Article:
What Do You Mean By Love?Feb 14, 2022
As today is Valentine's Day, I thought I'd add to the chorus and write about love.
Love is one of the more complex subjects we humans have, and there are about as many definitions as there are individuals on this earth.
I've often wondered how one word could cover such a wide array of emotions, from the unconditional love a parent has for their children, to romantic love between partners, to a broader love of our fellow humans.
We know that love can be conditional, but why is it not always that way? Some parents offer love no matter what their child may do, may be going through, or may be putting their parents through, while some parents will disown their children for things that are quite widely accepted today, even for loving someone of the same biological sex or a different race or religion.
Does it make sense to stop loving your child because they love someone? Shouldn't that be something wonderful, something which the parent should be proud of?
Similarly, unconditional love can exist within a romantic relationship, but it demands great emotional maturity, self-knowledge, and self-assurance.
People either grow together or they grow apart. There is no other option. When people grow together things are usually easier and require little extra work to keep the relationship strong.
But when people begin to drift apart, both parties must first make the decision that they value the relationship and that it is worth working on, and then they must use empathy and understanding to learn where they may need to compromise in order to keep the relationship strong.
Recently my wife and I celebrated our 20th wedding anniversary, so I speak from experience. I wouldn't believe anyone who told me that after 30, 40, or 50 years, they did not compromise in some way to make their partner happy and to keep the relationship strong.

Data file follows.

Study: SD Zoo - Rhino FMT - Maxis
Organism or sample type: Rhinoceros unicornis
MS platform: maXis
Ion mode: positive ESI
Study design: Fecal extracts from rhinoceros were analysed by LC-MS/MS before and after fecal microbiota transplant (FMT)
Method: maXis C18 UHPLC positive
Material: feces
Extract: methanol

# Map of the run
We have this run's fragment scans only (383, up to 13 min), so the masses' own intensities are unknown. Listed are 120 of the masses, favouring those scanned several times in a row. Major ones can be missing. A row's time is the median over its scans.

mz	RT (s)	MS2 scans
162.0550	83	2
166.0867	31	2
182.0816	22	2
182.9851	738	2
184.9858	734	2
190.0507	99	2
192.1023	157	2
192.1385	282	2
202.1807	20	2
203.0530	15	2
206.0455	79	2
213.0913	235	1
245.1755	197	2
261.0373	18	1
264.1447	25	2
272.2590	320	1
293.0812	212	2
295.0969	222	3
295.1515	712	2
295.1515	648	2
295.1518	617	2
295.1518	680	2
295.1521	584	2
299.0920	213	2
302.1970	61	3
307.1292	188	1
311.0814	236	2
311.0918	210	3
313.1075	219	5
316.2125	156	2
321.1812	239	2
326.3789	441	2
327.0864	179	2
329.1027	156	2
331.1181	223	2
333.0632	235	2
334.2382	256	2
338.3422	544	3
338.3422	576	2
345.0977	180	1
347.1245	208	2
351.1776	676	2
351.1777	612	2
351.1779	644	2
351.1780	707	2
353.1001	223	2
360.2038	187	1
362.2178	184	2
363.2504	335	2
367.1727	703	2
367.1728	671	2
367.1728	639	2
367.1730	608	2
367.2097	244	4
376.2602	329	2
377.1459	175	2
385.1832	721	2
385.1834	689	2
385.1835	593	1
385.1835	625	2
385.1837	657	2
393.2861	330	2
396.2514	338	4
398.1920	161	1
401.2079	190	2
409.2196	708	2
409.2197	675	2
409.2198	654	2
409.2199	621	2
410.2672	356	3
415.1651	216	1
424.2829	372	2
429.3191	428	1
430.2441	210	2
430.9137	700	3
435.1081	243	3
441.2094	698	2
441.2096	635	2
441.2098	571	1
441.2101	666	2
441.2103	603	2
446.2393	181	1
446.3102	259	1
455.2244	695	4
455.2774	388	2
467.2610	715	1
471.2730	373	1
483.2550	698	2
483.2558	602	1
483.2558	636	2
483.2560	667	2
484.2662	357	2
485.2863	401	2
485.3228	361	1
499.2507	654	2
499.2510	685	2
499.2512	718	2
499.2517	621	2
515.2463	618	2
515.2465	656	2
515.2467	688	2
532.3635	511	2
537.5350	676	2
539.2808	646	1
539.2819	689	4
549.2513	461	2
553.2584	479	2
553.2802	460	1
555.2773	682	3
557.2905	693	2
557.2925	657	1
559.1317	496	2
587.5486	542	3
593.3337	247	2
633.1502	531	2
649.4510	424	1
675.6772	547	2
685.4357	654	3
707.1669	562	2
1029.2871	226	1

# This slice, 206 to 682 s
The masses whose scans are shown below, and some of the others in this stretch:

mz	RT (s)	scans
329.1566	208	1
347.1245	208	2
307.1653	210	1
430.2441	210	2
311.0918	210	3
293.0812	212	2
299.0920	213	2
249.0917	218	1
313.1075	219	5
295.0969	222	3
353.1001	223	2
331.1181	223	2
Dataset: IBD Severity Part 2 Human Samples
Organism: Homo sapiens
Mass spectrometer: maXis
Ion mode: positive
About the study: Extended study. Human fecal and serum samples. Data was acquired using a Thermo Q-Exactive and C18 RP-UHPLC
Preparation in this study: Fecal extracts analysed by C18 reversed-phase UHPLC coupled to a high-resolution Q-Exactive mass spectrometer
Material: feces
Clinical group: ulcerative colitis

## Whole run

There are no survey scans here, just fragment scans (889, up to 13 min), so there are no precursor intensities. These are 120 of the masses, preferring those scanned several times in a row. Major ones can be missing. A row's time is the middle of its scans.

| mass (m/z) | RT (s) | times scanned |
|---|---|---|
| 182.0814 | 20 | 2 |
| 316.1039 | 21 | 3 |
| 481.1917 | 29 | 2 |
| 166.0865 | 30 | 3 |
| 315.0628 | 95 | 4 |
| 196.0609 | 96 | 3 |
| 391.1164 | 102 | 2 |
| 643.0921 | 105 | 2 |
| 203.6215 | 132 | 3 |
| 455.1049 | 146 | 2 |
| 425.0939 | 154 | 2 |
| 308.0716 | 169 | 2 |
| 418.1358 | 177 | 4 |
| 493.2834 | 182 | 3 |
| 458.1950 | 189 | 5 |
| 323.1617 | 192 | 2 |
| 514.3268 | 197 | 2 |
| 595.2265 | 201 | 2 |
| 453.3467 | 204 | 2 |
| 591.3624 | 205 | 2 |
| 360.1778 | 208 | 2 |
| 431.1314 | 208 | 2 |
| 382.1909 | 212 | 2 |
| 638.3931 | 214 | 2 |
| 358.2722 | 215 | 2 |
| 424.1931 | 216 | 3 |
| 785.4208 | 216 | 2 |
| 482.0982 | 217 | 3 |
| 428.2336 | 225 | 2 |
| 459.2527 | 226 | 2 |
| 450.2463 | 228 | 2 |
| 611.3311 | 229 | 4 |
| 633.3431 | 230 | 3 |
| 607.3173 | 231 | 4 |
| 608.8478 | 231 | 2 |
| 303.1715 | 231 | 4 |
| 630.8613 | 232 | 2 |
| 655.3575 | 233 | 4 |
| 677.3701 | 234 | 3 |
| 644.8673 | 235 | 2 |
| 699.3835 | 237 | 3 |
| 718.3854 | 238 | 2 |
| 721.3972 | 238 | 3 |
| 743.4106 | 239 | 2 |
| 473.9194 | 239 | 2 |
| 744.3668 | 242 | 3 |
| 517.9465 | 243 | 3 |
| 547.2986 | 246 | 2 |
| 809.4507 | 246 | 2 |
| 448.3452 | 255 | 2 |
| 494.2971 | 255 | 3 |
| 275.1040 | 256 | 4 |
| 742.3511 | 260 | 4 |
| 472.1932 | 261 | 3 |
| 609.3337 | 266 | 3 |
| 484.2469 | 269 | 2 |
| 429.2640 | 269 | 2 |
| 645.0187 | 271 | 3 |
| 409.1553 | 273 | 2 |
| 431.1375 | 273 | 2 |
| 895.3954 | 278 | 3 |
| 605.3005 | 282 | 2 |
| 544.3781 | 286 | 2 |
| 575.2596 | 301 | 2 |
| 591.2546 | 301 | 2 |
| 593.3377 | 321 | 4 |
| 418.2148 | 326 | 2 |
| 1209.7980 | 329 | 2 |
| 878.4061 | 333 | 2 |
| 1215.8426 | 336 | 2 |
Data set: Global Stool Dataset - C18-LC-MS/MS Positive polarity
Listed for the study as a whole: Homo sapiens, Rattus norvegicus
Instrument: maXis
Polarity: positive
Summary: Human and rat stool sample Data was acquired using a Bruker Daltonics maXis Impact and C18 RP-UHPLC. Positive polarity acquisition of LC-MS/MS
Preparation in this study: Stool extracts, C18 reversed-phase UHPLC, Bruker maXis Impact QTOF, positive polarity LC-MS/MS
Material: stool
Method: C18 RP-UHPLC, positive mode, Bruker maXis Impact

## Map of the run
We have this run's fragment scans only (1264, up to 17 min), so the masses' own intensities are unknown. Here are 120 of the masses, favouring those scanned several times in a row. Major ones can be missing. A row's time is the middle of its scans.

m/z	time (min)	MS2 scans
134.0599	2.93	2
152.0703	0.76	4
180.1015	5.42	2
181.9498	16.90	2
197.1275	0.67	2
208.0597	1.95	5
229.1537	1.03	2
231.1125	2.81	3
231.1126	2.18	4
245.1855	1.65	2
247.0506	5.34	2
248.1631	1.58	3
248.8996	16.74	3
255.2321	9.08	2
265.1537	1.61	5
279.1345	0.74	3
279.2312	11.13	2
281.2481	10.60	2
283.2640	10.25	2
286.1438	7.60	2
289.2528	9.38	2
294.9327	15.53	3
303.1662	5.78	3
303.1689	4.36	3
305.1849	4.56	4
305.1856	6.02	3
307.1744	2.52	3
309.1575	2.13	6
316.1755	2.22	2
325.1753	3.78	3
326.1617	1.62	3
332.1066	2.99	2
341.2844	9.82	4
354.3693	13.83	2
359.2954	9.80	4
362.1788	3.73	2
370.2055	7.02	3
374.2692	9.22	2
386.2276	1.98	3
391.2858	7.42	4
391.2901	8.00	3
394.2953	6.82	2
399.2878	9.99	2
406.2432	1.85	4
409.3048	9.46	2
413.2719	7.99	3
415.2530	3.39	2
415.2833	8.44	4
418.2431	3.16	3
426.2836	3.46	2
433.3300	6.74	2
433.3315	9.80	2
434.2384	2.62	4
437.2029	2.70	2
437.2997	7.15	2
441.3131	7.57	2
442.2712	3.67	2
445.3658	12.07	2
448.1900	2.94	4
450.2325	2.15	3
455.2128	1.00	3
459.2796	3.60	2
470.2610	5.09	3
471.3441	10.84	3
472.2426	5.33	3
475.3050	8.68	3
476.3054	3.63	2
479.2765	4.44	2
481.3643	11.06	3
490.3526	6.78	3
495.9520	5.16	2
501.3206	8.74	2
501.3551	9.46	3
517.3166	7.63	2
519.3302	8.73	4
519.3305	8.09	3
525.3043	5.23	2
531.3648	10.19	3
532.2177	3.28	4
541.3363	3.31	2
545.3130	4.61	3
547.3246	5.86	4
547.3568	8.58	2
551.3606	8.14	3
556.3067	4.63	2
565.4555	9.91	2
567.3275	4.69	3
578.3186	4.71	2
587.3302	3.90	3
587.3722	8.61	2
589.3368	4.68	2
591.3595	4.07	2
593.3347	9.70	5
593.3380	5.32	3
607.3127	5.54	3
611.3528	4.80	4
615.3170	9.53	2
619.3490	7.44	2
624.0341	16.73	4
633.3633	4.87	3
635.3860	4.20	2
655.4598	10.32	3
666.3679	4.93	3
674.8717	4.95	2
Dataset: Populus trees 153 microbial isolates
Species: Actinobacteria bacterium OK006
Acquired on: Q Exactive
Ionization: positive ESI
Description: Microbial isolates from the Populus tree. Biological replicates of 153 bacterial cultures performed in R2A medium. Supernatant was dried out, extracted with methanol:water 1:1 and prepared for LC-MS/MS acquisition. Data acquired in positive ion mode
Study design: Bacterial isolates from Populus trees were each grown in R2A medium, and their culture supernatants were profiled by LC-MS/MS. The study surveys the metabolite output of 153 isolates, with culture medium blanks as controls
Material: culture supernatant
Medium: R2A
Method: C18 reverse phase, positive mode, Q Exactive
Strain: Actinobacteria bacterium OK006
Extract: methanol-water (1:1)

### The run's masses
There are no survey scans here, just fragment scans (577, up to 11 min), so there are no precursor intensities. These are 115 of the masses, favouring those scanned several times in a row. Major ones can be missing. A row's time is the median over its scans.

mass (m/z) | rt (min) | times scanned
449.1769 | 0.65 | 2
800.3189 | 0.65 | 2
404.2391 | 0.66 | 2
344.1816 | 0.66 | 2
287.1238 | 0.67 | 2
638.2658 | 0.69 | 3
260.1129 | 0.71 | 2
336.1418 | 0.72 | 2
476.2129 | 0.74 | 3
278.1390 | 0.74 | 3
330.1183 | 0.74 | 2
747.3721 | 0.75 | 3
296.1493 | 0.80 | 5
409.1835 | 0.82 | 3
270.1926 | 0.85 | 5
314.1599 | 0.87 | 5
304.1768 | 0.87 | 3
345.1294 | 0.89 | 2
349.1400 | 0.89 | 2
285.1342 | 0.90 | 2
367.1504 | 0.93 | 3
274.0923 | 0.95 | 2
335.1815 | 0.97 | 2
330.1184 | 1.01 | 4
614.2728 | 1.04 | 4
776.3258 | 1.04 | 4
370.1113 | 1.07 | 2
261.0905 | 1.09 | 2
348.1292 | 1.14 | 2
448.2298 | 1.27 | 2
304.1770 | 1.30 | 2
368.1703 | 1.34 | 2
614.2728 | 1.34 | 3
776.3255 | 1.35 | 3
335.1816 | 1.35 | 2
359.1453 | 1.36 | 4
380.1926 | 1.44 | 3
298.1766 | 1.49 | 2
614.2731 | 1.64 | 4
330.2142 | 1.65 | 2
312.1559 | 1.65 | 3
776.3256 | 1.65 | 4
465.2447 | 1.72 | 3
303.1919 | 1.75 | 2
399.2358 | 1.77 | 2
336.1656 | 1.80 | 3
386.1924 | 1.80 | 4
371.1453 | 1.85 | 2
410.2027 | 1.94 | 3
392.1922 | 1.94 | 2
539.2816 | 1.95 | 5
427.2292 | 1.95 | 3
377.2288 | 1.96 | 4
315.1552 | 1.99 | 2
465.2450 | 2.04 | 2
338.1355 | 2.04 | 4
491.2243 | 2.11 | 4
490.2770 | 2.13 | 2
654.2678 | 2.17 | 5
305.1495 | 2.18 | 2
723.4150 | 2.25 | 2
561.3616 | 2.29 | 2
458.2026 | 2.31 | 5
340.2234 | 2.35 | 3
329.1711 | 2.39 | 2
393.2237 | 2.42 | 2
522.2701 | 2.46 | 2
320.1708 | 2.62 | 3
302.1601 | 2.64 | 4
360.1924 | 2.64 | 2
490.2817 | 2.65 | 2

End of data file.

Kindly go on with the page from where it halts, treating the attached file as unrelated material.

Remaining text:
In fact, in many ways, the only way to make a relationship last for such a long time is to let go of parts of yourself and replace them with parts of your partner. As the relationship carries on, you must both sacrifice something to keep things going.
That said, the decision to stay together isn't always the right one, and more couples today are making the decision to part ways, whether on good terms or bad. Neither way is good or bad—it depends upon the individuals involved and what they want.
What about love towards our fellow citizens? Not just our neighbors or those with whom we share a nation, a language, a religion, or an ethnic background.
All of us in this world have both similarities and differences. It is okay for us to love each other despite our differences. In fact, we can actually love each other because of our differences. Our differences are what make for rich experience. We see this most clearly in the universal love of cuisine, travel, and culture.
There may be things about a certain country or culture that we find disturbing or distasteful, but is that really a reason not to love these people? Is this any different from the parent who disowns their child because they are uncomfortable with the child's homosexuality?
It is far better to seek to understand others—both their similarities and differences. When we approach such circumstances with curiosity and empathy, we learn and grow ourselves in important ways.
Does it make sense to love (or hate) someone based on their beliefs? I don't think so.
Are you with me?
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